What if the patient still doesn’t comply? Current competency laws would probably apply to issues of whether a patient can refuse treatment, but could insurance companies use proof of noncompliance to withhold coverage, or even to deny payment on life insurance policies?


“Who decides whether to force a patient to undergo unwanted treatment?”

“Who decides whether to report this information to insurance companies?”

These are non-trivial questions. In fact, they’re mind-boggling questions to discuss in detail with your lawyers at the very beginning of the development process, not when you’ve already got millions of dollars invested.

The Problem of Unintended Use

Now that we’ve covered the technical and legal issues, it’s time to fire up your imagination. This is the point where you try to think of every possible way people could use—or misuse—your device, decide what your position should be, and write a digital policy to address it. Because if there’s one thing that history has shown us, it’s that consumers are ingenious when it comes to using products in ways their developers never intended.

  • Long before DIYers began using it to loosen stubborn bolts and hinges, WD-40 was designed to keep standing water from causing corrosion on nuclear missiles.
  • Play-Doh was invented to clean wallpaper. Legend has it that some Cincinnati preschoolers found a stash and used it to make Christmas ornaments.
  • Rogaine, the go-to answer to hair loss, was originally used as a treatment for high blood pressure.

Unfortunately, not all consumer adaptations are quite so benevolent, as evidenced by product warning labels, like the label on a Dremel tool proclaiming that it’s “not to be used as a dental drill.” Or the Superman costume that warns it doesn’t actually endow the wearer with superpowers or the ability to fly.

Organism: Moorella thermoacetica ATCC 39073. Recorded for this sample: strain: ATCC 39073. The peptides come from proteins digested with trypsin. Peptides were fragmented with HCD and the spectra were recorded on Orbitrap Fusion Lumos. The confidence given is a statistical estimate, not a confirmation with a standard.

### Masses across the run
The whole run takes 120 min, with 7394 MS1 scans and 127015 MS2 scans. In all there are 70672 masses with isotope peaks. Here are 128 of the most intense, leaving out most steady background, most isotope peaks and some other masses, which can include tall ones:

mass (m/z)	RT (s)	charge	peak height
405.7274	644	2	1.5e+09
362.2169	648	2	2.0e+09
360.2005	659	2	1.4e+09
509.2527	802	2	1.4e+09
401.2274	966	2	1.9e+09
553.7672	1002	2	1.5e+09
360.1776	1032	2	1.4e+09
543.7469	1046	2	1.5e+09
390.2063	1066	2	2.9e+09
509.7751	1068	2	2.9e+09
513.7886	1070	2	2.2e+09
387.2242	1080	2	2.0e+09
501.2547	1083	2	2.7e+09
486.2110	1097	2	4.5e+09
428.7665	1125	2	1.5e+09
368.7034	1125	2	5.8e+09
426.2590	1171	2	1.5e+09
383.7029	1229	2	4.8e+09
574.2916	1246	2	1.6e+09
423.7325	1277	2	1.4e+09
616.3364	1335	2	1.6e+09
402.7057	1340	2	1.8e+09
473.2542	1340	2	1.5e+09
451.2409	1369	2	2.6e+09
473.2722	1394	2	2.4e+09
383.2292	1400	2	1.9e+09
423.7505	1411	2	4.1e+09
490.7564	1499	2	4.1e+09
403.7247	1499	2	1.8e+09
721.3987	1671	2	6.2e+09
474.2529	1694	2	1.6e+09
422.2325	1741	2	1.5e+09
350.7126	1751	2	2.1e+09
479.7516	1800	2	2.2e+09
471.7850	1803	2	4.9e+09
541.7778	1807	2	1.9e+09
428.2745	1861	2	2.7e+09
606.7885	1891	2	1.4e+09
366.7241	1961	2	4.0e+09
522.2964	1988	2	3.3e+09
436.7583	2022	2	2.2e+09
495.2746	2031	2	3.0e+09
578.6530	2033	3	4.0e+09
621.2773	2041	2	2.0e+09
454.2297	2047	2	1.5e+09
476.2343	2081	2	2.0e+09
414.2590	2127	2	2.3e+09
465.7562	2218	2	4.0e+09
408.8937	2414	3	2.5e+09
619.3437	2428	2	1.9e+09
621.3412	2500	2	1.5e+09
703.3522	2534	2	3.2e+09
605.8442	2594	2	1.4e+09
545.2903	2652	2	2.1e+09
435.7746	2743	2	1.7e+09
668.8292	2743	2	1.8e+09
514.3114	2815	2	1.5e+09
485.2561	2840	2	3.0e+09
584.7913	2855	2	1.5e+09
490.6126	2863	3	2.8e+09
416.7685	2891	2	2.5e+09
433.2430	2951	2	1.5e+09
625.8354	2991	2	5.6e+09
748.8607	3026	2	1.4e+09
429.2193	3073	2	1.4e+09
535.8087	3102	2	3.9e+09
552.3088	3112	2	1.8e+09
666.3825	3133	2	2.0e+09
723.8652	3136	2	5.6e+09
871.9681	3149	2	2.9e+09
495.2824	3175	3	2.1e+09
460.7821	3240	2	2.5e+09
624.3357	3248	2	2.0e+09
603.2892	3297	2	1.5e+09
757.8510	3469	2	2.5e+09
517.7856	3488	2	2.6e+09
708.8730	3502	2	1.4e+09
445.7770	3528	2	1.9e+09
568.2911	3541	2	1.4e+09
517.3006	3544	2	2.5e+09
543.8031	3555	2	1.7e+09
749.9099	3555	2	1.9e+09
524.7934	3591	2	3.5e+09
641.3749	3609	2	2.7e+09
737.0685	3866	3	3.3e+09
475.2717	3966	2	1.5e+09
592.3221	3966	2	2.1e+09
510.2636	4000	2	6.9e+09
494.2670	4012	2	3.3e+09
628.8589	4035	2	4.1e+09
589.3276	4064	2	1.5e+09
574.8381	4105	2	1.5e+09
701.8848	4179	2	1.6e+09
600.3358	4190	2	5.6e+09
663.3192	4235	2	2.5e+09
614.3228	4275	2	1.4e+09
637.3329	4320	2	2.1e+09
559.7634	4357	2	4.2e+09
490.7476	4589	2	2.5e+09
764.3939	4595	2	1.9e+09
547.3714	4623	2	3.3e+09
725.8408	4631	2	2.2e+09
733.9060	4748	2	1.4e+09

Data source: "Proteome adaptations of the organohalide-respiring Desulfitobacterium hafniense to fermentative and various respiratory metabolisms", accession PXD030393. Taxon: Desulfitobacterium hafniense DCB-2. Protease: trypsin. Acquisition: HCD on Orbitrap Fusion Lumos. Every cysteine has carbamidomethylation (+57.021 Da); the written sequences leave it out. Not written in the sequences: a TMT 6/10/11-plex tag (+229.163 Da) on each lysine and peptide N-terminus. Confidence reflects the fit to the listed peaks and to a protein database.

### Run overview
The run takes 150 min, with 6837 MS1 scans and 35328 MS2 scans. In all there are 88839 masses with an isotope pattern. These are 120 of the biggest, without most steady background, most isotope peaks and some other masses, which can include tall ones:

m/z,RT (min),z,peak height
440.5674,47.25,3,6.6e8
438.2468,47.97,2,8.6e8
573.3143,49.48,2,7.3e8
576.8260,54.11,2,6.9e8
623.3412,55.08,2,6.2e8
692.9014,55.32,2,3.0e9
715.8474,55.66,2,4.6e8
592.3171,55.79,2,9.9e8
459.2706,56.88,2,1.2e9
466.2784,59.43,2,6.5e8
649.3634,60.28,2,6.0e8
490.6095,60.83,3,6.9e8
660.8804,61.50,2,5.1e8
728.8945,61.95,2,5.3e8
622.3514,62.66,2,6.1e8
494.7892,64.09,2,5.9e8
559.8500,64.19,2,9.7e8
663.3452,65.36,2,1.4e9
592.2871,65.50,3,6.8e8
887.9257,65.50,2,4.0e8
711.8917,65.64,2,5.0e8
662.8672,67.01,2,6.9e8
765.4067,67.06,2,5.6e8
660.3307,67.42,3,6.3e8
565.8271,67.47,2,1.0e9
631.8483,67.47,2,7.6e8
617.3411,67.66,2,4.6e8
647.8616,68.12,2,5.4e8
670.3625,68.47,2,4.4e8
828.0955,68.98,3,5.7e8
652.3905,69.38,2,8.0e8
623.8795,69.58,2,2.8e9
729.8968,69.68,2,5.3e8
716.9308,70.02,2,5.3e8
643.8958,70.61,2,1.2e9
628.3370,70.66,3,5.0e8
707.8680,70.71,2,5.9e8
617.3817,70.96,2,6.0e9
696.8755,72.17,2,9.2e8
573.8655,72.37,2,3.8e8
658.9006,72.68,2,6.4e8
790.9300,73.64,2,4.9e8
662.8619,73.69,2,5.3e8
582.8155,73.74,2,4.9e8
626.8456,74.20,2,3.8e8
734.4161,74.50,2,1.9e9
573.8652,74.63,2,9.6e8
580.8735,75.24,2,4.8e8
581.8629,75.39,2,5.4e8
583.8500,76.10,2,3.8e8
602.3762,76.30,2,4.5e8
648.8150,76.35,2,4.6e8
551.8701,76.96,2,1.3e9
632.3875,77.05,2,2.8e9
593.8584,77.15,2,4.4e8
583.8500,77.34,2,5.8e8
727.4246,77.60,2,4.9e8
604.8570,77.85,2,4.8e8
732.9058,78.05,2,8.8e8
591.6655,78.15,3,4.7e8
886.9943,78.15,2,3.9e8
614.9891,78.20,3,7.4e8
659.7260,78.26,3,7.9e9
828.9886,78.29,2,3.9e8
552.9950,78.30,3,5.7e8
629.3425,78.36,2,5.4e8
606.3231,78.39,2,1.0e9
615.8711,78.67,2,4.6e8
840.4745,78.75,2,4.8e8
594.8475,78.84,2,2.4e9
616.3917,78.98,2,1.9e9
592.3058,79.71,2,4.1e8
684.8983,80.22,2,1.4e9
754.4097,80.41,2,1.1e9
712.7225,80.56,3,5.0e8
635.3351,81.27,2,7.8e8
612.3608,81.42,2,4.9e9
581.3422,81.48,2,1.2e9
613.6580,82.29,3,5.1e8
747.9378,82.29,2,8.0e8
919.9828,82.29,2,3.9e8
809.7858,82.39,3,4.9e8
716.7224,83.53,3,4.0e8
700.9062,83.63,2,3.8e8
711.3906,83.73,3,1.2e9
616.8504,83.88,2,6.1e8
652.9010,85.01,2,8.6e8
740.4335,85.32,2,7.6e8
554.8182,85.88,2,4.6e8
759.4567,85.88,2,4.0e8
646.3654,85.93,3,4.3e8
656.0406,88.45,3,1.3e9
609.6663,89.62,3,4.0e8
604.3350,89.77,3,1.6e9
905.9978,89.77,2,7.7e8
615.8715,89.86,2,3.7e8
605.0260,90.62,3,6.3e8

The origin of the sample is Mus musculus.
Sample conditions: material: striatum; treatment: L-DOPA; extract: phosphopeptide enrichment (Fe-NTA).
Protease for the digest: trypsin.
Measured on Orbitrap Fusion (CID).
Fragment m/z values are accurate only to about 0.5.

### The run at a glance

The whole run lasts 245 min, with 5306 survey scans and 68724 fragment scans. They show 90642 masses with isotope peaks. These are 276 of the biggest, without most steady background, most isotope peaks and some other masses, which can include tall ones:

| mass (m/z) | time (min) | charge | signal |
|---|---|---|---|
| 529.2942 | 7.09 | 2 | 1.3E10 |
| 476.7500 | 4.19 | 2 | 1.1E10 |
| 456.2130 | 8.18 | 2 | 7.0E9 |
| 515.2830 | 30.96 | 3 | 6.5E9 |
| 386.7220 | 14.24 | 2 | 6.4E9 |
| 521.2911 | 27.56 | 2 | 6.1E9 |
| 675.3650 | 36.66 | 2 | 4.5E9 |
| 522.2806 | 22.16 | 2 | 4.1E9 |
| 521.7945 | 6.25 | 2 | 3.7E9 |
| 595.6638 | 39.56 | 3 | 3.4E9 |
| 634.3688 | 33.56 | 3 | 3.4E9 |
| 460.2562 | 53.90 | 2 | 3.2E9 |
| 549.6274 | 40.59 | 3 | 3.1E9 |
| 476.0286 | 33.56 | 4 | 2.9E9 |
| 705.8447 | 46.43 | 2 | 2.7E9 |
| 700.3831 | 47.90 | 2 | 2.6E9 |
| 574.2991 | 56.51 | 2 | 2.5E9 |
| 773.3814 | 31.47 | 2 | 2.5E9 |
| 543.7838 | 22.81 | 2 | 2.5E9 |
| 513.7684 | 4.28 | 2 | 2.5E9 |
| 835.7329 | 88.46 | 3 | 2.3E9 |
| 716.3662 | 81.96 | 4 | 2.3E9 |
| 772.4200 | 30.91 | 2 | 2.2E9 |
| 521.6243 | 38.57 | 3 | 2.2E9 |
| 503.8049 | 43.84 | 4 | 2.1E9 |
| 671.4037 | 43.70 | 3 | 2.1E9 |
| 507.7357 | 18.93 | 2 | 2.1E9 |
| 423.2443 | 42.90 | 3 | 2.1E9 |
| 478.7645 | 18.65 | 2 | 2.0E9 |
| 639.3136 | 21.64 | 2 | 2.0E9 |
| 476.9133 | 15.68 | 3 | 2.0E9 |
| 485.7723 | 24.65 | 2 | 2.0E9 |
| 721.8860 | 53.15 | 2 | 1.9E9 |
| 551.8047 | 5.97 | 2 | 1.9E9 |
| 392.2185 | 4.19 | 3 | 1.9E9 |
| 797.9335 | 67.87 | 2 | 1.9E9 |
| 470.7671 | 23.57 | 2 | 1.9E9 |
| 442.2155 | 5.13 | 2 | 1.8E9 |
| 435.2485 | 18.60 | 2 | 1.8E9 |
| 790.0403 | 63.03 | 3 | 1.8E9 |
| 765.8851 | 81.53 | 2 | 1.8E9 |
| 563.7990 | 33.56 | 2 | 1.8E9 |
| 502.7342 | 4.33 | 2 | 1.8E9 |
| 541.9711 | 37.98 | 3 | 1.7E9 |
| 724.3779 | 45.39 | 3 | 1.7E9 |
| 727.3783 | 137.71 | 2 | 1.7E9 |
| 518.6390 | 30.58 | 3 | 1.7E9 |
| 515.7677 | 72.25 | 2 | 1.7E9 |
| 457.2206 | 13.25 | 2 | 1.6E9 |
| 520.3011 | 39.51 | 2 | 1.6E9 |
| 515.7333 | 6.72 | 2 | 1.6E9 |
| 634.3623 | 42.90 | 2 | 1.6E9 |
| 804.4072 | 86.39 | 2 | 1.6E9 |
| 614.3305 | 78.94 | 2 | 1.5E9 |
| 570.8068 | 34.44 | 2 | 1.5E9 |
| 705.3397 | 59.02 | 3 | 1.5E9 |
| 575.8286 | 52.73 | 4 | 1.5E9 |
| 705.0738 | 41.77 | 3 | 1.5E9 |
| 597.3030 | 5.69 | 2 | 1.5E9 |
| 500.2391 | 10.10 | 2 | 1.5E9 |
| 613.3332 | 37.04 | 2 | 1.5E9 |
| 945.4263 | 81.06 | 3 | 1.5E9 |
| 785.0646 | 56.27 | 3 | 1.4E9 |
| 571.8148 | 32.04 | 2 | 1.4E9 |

When it comes to ingestibles, however, concerns about unintended use are more about potential abuse of power. For example, once upon a time, police departments installed breathalyzers in the cars of people convicted of drunk driving. They had to breathe into it and get a passing reading before the car would start.

Ingestible IoT devices could be used the same way. Police departments could give offenders the choice of losing their license or ingesting a device that would monitor their blood alcohol level. If the level were too high, the device could alert police and/or disable the car. Whether or not you would want your device used that way merits some serious discussion—and again, it should take place early in the development process.

A few more examples to consider:

  • Businesses requiring the ingestibles as a condition of employment, with the intention of maintaining a drug-free workplace
  • Parents making them a condition of letting their teens get their driver’s licenses
  • Insurance companies offering incentives to people willing to be monitored

Or—and don’t roll your eyes, because you know it will happen—a company using the devices for branding, beaming their messages from within a person’s body. Would consenting to the branding be a prerequisite for obtaining treatment?

Conclusion: Innovate with Care

On that note, I’ll let you take your burst bubbles and go back to your drawing boards. But it’s not my intention to discourage innovation in healthcare IoT. Far from it: I can’t wait to see what all of the ingenious entrepreneurs out there come up with, and how your inventions will improve healthcare for all. I just encourage you to take the time now to ask yourself all of those “What could go wrong?” questions. I know it’s not fun, but it would be a lot worse a few million dollars down the road!

Written by Kristina Podnar, Digital Policy Consultant at NativeTrust Consulting, LLC